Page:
The Well-Tempered Ear

Classical music: Easter is a great time to hear new versions of the Passion and Resurrection of Jesus Christ as well as the old favorites. Listen to some Bach, Mahler and Osvaldo Golijov to mark the religious holiday. Plus, on Monday night, the Gustavus Adolphus College Orchestra performs Mozart and Rimsky-Korsakov at St. Luke’s Lutheran Church in Middleton.

March 31, 2013
4 Comments

ALERTS: Tomorrow, on Monday, April 1,at 8:30 p.m. and also on Tuesday at 8:30 p.m. in short concerts in Morphy Hall, the works of student composers at the UW-Madison will be performed. The concert is free and open to the public.  Also, on Monday night at 7 p.m., the student orchestra (below) from Gustavus Adolphus College in St. Peter, Minn., will perform at St. Luke’s (NOT Mark’s as I mistakenly wrote at first) Lutheran Church in Middleton. The group, which has toured four continents and played on NPR’s “All Things Considered,” will perform the Overture to Mozart‘s opera “Cosi Fan Tutte,” the first movement of Mozart’s “Sinfonia Concertante” for violin and viola; and Rimsky-Korsakov’s “Scheherazade.” Admission is a free-will offering.

Gustavus Adolphus symphony

By Jacob Stockinger

Today, Sunday, March 31, is Easter, the day that marks the resurrection of Jesus from death after his Crucifixion on Good Friday. (Below is a 1635 depiction of the Crucifixion by Rembrandt)

passion

As always, it is a great time to acknowledge and listen to the great music that has been written with the highest Christian holiday as inspiration.

That can mean of course Johann Sebastian Bach and his Cantatas and Passions (below is the Passion Chorale from Bach’s “St. Matthew Passion”) as well as the B Minor Mass.

Appropriate music for Easter can also mean other composers from other periods from Mozart and Haydn in the Classical era to Liszt and Dvorak, Wagner and Mahler (below in a YouTube video is the final movement from Mahler’s Symphony No. 2 “Resurrection”), in the Romantic era to an early modernist like Francis Poulenc. And of course there is much more in all eras, especially the pre-Baroque.

Or course most, if not all, the religiously themed works were done by composers who were Christian or who converted to Christianity.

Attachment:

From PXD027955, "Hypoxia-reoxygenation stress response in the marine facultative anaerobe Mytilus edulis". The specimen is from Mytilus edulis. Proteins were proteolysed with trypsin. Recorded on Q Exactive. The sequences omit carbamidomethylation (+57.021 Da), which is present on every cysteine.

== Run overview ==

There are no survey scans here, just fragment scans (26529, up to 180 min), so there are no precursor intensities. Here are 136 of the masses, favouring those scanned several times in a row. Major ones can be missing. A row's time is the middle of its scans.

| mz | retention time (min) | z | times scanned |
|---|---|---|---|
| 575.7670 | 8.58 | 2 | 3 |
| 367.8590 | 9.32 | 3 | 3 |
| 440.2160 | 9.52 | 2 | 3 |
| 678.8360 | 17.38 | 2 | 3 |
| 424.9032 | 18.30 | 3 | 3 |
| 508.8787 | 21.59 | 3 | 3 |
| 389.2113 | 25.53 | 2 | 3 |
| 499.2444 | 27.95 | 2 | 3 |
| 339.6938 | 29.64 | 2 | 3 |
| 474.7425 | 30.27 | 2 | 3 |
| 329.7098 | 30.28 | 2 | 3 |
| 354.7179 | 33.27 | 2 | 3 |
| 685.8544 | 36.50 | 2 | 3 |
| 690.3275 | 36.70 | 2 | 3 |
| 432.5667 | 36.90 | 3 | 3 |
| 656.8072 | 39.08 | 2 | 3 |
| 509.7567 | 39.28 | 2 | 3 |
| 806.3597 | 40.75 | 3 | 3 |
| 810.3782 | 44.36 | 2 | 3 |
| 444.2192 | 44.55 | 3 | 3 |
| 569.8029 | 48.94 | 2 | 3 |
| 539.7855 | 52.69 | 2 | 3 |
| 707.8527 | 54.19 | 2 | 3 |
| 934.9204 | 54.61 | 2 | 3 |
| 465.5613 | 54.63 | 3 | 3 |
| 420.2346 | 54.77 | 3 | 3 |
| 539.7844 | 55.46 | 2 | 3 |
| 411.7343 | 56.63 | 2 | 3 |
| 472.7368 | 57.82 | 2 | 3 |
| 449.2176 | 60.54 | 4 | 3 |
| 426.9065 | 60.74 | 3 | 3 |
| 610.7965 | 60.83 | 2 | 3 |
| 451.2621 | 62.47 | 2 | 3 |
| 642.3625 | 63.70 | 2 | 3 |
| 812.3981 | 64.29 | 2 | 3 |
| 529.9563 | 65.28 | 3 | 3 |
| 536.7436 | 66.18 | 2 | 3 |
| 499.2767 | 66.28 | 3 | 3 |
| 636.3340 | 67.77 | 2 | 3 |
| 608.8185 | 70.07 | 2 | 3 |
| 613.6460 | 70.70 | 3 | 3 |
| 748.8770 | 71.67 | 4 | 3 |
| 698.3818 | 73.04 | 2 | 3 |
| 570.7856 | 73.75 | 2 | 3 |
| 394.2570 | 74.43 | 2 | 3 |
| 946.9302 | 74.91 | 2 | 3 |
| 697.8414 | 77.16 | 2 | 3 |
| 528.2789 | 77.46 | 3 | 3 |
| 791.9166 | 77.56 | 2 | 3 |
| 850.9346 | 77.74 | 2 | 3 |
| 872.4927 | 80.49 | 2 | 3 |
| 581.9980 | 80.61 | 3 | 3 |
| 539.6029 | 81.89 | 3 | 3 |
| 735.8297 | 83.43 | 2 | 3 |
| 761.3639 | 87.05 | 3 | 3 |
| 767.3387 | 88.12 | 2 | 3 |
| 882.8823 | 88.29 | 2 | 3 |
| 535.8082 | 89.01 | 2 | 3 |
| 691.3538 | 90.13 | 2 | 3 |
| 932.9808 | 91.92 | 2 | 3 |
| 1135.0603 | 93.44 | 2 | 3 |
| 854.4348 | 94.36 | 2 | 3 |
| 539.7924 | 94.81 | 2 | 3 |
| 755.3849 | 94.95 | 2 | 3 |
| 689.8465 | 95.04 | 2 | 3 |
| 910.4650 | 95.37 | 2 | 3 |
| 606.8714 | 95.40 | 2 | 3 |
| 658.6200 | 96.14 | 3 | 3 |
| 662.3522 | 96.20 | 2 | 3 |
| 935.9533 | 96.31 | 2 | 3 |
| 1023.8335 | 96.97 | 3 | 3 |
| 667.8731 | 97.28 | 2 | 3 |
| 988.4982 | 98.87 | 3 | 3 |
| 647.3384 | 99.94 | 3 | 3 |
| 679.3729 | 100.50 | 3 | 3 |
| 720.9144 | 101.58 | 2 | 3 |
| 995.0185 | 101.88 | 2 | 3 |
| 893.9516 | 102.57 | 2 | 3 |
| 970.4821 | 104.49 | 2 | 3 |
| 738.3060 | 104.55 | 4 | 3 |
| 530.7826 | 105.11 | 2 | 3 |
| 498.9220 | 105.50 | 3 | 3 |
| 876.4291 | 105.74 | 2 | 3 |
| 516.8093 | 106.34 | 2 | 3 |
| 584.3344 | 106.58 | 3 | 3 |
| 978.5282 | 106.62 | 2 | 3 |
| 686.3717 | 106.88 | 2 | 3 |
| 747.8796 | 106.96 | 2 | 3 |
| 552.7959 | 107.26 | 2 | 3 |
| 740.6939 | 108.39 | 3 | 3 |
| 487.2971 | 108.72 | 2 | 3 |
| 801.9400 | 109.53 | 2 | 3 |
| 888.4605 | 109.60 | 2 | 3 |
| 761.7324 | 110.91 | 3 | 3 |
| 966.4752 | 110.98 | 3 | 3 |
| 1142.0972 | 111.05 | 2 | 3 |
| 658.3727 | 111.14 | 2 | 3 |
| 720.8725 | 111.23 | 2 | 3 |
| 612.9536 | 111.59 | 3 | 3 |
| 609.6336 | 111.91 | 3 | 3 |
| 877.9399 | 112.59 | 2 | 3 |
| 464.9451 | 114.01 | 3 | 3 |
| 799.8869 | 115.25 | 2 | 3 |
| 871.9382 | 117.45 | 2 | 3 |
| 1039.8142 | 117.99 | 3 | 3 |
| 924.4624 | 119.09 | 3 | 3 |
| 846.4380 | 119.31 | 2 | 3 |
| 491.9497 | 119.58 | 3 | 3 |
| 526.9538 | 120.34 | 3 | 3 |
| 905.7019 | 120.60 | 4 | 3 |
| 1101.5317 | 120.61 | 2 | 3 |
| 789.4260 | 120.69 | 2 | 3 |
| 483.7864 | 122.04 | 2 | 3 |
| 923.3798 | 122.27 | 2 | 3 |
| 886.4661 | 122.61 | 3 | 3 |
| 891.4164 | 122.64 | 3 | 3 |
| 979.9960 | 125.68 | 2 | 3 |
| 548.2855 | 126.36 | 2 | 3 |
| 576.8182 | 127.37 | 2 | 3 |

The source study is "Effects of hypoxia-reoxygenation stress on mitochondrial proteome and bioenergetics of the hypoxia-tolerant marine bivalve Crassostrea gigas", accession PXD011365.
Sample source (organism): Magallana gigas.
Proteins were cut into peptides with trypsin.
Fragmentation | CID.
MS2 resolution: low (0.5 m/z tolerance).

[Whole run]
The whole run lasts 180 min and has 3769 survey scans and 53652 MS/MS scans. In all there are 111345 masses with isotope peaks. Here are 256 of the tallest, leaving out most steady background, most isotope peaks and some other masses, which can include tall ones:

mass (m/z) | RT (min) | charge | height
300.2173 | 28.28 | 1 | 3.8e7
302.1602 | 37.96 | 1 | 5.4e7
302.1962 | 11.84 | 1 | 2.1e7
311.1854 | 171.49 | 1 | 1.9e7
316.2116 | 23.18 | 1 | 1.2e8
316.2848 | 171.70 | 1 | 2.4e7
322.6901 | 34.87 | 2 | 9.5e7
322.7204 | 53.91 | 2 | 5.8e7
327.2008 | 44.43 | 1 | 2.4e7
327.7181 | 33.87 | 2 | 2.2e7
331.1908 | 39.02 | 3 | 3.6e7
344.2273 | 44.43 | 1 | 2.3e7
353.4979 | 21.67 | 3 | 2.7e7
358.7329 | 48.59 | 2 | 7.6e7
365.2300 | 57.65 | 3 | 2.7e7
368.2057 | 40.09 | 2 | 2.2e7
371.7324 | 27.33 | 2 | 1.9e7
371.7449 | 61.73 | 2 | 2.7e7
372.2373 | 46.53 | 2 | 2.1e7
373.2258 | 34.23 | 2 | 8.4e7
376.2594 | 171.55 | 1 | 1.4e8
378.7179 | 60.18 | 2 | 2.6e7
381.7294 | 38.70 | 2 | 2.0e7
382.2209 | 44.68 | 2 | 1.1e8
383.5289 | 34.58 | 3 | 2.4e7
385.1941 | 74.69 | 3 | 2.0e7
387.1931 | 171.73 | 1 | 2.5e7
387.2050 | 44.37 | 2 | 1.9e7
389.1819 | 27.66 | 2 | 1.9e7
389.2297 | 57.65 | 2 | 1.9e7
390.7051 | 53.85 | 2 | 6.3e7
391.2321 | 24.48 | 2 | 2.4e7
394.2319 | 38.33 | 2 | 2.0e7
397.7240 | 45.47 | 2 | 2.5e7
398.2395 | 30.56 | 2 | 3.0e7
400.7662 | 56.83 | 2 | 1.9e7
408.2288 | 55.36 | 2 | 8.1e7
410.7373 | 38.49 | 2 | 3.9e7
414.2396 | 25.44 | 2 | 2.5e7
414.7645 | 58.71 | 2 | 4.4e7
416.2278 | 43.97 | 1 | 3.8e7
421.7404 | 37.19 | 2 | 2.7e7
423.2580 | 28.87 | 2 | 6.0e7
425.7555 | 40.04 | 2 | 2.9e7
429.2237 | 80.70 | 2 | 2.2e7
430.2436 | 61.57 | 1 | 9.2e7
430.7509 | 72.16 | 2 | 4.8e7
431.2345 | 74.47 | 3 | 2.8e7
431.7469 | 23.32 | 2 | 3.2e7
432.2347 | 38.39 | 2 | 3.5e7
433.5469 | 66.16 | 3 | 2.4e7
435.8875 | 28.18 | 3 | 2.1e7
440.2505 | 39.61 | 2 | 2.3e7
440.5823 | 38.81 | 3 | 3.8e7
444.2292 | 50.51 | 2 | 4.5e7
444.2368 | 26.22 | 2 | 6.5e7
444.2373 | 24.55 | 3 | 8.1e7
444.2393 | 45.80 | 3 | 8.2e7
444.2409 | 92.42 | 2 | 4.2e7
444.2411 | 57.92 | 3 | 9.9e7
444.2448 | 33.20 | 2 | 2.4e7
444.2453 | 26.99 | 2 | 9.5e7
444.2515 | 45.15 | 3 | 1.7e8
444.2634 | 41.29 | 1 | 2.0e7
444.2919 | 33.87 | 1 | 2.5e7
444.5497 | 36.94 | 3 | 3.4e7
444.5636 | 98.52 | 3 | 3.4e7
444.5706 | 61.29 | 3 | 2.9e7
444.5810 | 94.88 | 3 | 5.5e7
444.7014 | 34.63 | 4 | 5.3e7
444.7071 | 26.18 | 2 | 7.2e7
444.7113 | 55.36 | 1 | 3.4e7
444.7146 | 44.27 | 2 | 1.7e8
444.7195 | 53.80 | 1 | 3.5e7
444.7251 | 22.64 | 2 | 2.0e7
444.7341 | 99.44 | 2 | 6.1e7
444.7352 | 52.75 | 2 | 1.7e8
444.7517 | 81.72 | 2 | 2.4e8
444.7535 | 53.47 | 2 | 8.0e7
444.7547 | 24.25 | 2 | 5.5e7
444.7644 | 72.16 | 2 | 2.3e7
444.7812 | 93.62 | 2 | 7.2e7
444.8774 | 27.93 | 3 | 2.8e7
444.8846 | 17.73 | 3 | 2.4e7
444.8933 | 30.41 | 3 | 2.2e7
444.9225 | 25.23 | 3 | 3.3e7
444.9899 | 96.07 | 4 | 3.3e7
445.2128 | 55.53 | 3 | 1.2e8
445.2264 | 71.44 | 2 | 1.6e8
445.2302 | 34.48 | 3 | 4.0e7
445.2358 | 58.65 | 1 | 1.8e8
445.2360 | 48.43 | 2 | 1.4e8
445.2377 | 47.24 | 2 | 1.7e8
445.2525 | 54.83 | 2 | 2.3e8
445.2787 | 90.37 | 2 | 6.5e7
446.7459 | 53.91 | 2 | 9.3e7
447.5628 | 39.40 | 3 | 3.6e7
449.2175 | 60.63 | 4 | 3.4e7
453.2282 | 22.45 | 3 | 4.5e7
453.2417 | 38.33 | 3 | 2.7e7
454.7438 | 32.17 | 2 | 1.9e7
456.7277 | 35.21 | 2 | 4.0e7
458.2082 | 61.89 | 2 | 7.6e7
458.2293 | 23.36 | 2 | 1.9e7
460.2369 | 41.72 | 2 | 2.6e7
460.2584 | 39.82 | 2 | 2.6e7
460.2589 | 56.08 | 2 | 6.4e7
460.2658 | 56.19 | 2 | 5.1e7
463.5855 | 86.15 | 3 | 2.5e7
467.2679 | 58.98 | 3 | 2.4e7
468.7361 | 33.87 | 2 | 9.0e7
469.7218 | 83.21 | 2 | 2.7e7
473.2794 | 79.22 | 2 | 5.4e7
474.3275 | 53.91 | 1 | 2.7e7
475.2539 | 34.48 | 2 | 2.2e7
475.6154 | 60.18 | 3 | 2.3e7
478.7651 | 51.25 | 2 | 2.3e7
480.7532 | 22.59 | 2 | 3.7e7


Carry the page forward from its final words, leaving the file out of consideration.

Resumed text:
But when it comes to more contemporary works, especially by non-Christian composers, one can get stuck or baffled.

So some recent postings on National Public Radio (NPR) about the Jewish Argentinian composer Osvaldo Golijov (below) and his “Passion According to St. Mark”  (at bottom) is all the more timely and informative.

Osvaldo Golijov

Here is an interview NPR did with the celebrated and popular contemporary composer:

http://www.npr.org/blogs/deceptivecadence/2013/03/17/173179261/how-does-a-jewish-artist-tell-the-ultimate-christian-story

And here is a link to 5 excerpts from other memorable Passion music that NPR’s blog “Deceptive Cadence” featured on Good Friday:

http://www.npr.org/blogs/deceptivecadence/2013/03/27/175496458/the-good-friday-5-musical-passion-stories-you-must-hear

And finally here is a link a short interview with Golijov about the work plus a complete performance of Golijov’s work that was performed in Carnegie Hall and can be heard by streaming through the famed radio station WQXR-FM in New York City:

http://www.npr.org/event/music/173635212/carnegie-hall-live-golijovs-st-mark-passion

Happening listening.

I wish a Happy and Joyous Easter to all of you who celebrate it.

What is your preferred classical music to listen to on this important religious holiday?


    Enter your email address to subscribe to this blog and receive notifications of new posts by email.

    Join 1,197 other followers

    Blog Stats

    • 2,069,202 hits
%d bloggers like this: